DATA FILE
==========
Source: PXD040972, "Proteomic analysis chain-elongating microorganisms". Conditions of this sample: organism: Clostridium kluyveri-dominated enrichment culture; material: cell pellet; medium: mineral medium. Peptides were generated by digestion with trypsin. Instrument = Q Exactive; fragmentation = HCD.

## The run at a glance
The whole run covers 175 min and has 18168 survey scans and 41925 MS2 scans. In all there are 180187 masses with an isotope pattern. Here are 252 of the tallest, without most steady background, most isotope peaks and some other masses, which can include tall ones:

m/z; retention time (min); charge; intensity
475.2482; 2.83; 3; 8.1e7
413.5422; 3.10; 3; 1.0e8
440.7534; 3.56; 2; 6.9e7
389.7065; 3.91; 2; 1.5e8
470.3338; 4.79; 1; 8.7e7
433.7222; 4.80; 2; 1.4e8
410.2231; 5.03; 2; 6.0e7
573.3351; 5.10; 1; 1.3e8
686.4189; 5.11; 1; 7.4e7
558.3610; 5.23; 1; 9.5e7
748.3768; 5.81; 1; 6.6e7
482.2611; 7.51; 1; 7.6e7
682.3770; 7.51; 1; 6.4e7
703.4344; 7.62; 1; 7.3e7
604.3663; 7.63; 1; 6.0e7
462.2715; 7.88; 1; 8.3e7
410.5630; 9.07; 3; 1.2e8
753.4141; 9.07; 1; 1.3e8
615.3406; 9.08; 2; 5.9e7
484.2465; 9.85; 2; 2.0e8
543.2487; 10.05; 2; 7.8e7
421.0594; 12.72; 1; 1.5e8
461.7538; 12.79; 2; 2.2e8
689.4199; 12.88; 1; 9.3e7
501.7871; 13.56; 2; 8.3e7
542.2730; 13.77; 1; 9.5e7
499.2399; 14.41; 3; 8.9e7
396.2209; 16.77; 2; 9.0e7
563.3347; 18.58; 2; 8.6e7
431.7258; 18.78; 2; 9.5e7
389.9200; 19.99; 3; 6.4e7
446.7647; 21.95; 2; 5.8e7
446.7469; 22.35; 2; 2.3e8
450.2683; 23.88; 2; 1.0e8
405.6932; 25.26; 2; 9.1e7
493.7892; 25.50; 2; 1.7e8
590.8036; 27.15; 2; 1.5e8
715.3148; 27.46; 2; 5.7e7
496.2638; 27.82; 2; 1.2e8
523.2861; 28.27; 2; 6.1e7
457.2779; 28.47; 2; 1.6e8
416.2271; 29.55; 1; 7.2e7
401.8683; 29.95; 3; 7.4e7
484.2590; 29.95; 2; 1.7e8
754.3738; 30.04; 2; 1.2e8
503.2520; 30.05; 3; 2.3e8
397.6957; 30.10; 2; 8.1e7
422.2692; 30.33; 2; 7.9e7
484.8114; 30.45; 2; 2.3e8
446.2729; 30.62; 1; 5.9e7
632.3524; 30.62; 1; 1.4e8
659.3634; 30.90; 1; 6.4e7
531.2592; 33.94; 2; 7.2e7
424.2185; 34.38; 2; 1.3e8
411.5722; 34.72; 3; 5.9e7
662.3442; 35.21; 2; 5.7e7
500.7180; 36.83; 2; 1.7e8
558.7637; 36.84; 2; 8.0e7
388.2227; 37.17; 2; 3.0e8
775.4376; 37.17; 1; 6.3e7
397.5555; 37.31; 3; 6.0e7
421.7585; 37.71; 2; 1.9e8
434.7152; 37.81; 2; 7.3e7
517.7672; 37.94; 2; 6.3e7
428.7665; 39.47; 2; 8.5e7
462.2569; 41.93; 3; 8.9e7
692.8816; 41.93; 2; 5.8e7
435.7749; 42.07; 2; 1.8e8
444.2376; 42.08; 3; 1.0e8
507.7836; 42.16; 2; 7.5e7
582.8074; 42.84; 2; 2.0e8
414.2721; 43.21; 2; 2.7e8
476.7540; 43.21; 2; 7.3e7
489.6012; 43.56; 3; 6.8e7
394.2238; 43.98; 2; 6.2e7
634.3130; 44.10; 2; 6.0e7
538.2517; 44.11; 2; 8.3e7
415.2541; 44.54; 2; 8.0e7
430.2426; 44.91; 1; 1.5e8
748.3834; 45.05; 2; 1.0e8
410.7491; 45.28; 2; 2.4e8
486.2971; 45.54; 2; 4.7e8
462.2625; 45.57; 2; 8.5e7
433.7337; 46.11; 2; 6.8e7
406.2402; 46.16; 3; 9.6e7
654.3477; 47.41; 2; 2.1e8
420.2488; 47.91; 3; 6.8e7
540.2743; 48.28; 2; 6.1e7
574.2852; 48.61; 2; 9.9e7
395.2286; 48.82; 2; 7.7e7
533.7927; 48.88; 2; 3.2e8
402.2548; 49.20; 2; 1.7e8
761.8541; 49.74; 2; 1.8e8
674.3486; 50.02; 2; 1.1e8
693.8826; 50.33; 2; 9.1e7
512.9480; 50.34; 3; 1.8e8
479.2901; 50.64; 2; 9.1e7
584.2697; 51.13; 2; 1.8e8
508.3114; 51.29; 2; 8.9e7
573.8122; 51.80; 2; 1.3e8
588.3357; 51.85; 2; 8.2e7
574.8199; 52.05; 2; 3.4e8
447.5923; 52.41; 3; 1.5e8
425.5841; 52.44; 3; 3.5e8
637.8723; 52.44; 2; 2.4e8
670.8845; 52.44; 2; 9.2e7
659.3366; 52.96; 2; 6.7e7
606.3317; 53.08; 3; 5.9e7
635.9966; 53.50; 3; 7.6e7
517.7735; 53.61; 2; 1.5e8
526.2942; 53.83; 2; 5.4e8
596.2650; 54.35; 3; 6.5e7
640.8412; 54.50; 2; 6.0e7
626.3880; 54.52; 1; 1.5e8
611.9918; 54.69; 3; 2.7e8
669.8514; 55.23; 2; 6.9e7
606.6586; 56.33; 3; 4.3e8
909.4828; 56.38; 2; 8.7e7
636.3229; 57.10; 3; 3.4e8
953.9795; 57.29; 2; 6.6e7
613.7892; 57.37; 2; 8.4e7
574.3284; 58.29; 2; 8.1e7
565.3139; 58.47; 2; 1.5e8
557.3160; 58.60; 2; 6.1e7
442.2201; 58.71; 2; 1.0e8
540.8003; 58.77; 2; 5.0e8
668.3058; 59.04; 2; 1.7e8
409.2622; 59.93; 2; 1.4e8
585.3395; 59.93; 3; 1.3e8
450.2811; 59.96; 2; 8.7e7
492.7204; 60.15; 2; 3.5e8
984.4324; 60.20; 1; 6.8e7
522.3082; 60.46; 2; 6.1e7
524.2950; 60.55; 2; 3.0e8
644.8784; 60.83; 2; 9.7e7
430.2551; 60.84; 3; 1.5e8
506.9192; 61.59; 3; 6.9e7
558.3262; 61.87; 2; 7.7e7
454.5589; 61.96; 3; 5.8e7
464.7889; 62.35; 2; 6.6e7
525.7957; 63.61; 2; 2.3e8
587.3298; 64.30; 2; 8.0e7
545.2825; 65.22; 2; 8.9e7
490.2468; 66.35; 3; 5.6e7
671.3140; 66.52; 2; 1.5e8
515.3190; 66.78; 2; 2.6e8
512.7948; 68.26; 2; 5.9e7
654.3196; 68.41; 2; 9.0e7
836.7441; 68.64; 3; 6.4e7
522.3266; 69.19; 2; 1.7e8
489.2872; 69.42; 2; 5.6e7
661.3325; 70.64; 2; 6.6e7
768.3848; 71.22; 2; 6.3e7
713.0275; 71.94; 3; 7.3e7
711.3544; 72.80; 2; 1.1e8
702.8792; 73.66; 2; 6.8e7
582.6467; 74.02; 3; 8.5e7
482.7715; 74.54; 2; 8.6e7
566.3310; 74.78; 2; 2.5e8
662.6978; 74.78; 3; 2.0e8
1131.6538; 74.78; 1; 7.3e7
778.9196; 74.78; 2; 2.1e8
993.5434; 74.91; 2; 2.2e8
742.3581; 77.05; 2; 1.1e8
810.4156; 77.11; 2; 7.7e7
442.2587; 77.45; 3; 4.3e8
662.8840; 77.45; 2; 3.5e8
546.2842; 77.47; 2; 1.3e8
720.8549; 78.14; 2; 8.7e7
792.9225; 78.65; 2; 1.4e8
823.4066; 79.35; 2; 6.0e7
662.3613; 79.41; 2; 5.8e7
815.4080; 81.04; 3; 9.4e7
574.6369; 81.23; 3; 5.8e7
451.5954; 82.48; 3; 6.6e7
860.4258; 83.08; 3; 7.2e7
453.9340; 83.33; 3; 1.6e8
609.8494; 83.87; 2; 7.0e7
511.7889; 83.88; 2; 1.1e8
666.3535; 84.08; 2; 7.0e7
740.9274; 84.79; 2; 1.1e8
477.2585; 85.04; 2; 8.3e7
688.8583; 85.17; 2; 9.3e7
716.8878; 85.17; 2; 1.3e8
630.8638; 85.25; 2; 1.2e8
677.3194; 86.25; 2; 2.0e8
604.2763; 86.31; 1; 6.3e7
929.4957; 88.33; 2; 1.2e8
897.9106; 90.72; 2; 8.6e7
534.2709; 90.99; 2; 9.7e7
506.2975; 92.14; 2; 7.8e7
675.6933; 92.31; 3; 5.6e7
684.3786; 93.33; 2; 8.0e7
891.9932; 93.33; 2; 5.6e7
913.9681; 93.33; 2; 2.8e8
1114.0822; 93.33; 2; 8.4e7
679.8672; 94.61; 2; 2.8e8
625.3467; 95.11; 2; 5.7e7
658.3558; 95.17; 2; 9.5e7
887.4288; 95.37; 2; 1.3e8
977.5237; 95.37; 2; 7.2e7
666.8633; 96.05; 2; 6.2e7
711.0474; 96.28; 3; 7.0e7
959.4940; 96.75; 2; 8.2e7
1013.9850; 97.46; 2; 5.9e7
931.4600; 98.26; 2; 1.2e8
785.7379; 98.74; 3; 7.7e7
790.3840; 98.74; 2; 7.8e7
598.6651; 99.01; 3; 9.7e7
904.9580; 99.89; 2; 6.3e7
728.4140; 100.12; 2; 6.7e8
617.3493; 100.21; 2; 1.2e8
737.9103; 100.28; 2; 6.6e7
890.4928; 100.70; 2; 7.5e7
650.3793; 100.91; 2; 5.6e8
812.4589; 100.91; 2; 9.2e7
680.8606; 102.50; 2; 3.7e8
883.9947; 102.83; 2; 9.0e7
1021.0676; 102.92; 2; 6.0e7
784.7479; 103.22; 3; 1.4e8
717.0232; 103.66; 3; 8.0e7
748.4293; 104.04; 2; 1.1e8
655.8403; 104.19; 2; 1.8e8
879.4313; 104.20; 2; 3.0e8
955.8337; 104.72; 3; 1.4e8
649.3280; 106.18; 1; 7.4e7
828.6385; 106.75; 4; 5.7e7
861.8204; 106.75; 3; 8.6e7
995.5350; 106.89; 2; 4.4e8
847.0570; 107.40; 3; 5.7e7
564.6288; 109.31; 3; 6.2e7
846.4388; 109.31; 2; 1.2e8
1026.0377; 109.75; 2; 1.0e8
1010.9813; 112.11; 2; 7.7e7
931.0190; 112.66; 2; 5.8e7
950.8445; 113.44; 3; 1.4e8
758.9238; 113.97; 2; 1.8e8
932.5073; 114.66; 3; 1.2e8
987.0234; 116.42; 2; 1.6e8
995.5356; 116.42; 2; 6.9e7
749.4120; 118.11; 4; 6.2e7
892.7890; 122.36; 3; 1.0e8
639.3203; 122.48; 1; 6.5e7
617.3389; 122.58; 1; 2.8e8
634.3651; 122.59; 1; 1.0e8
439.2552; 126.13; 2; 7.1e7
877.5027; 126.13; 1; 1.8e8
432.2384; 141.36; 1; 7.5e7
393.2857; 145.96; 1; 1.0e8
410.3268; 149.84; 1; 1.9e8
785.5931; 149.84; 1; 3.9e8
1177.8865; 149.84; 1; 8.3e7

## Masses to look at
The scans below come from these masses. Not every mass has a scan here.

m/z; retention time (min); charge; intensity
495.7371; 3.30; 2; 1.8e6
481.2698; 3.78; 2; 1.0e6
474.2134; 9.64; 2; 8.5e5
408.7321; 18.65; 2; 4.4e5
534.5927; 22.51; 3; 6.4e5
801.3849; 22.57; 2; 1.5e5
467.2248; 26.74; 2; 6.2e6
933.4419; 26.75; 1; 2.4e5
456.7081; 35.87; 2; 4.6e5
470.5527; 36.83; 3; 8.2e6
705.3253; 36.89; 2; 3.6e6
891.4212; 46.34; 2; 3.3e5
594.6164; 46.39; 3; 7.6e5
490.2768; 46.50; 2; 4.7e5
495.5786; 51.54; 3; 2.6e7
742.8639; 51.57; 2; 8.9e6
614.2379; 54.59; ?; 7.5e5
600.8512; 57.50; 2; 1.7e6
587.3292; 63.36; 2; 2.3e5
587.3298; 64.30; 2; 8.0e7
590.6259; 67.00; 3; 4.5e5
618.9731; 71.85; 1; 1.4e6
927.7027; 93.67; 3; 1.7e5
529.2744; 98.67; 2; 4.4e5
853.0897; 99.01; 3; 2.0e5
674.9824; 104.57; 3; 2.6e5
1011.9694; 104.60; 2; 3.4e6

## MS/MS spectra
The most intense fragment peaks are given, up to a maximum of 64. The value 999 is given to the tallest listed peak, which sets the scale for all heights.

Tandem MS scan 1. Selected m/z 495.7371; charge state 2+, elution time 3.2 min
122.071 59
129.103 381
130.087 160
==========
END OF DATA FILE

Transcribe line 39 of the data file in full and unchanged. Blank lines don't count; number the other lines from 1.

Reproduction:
405.6932; 25.26; 2; 9.1e7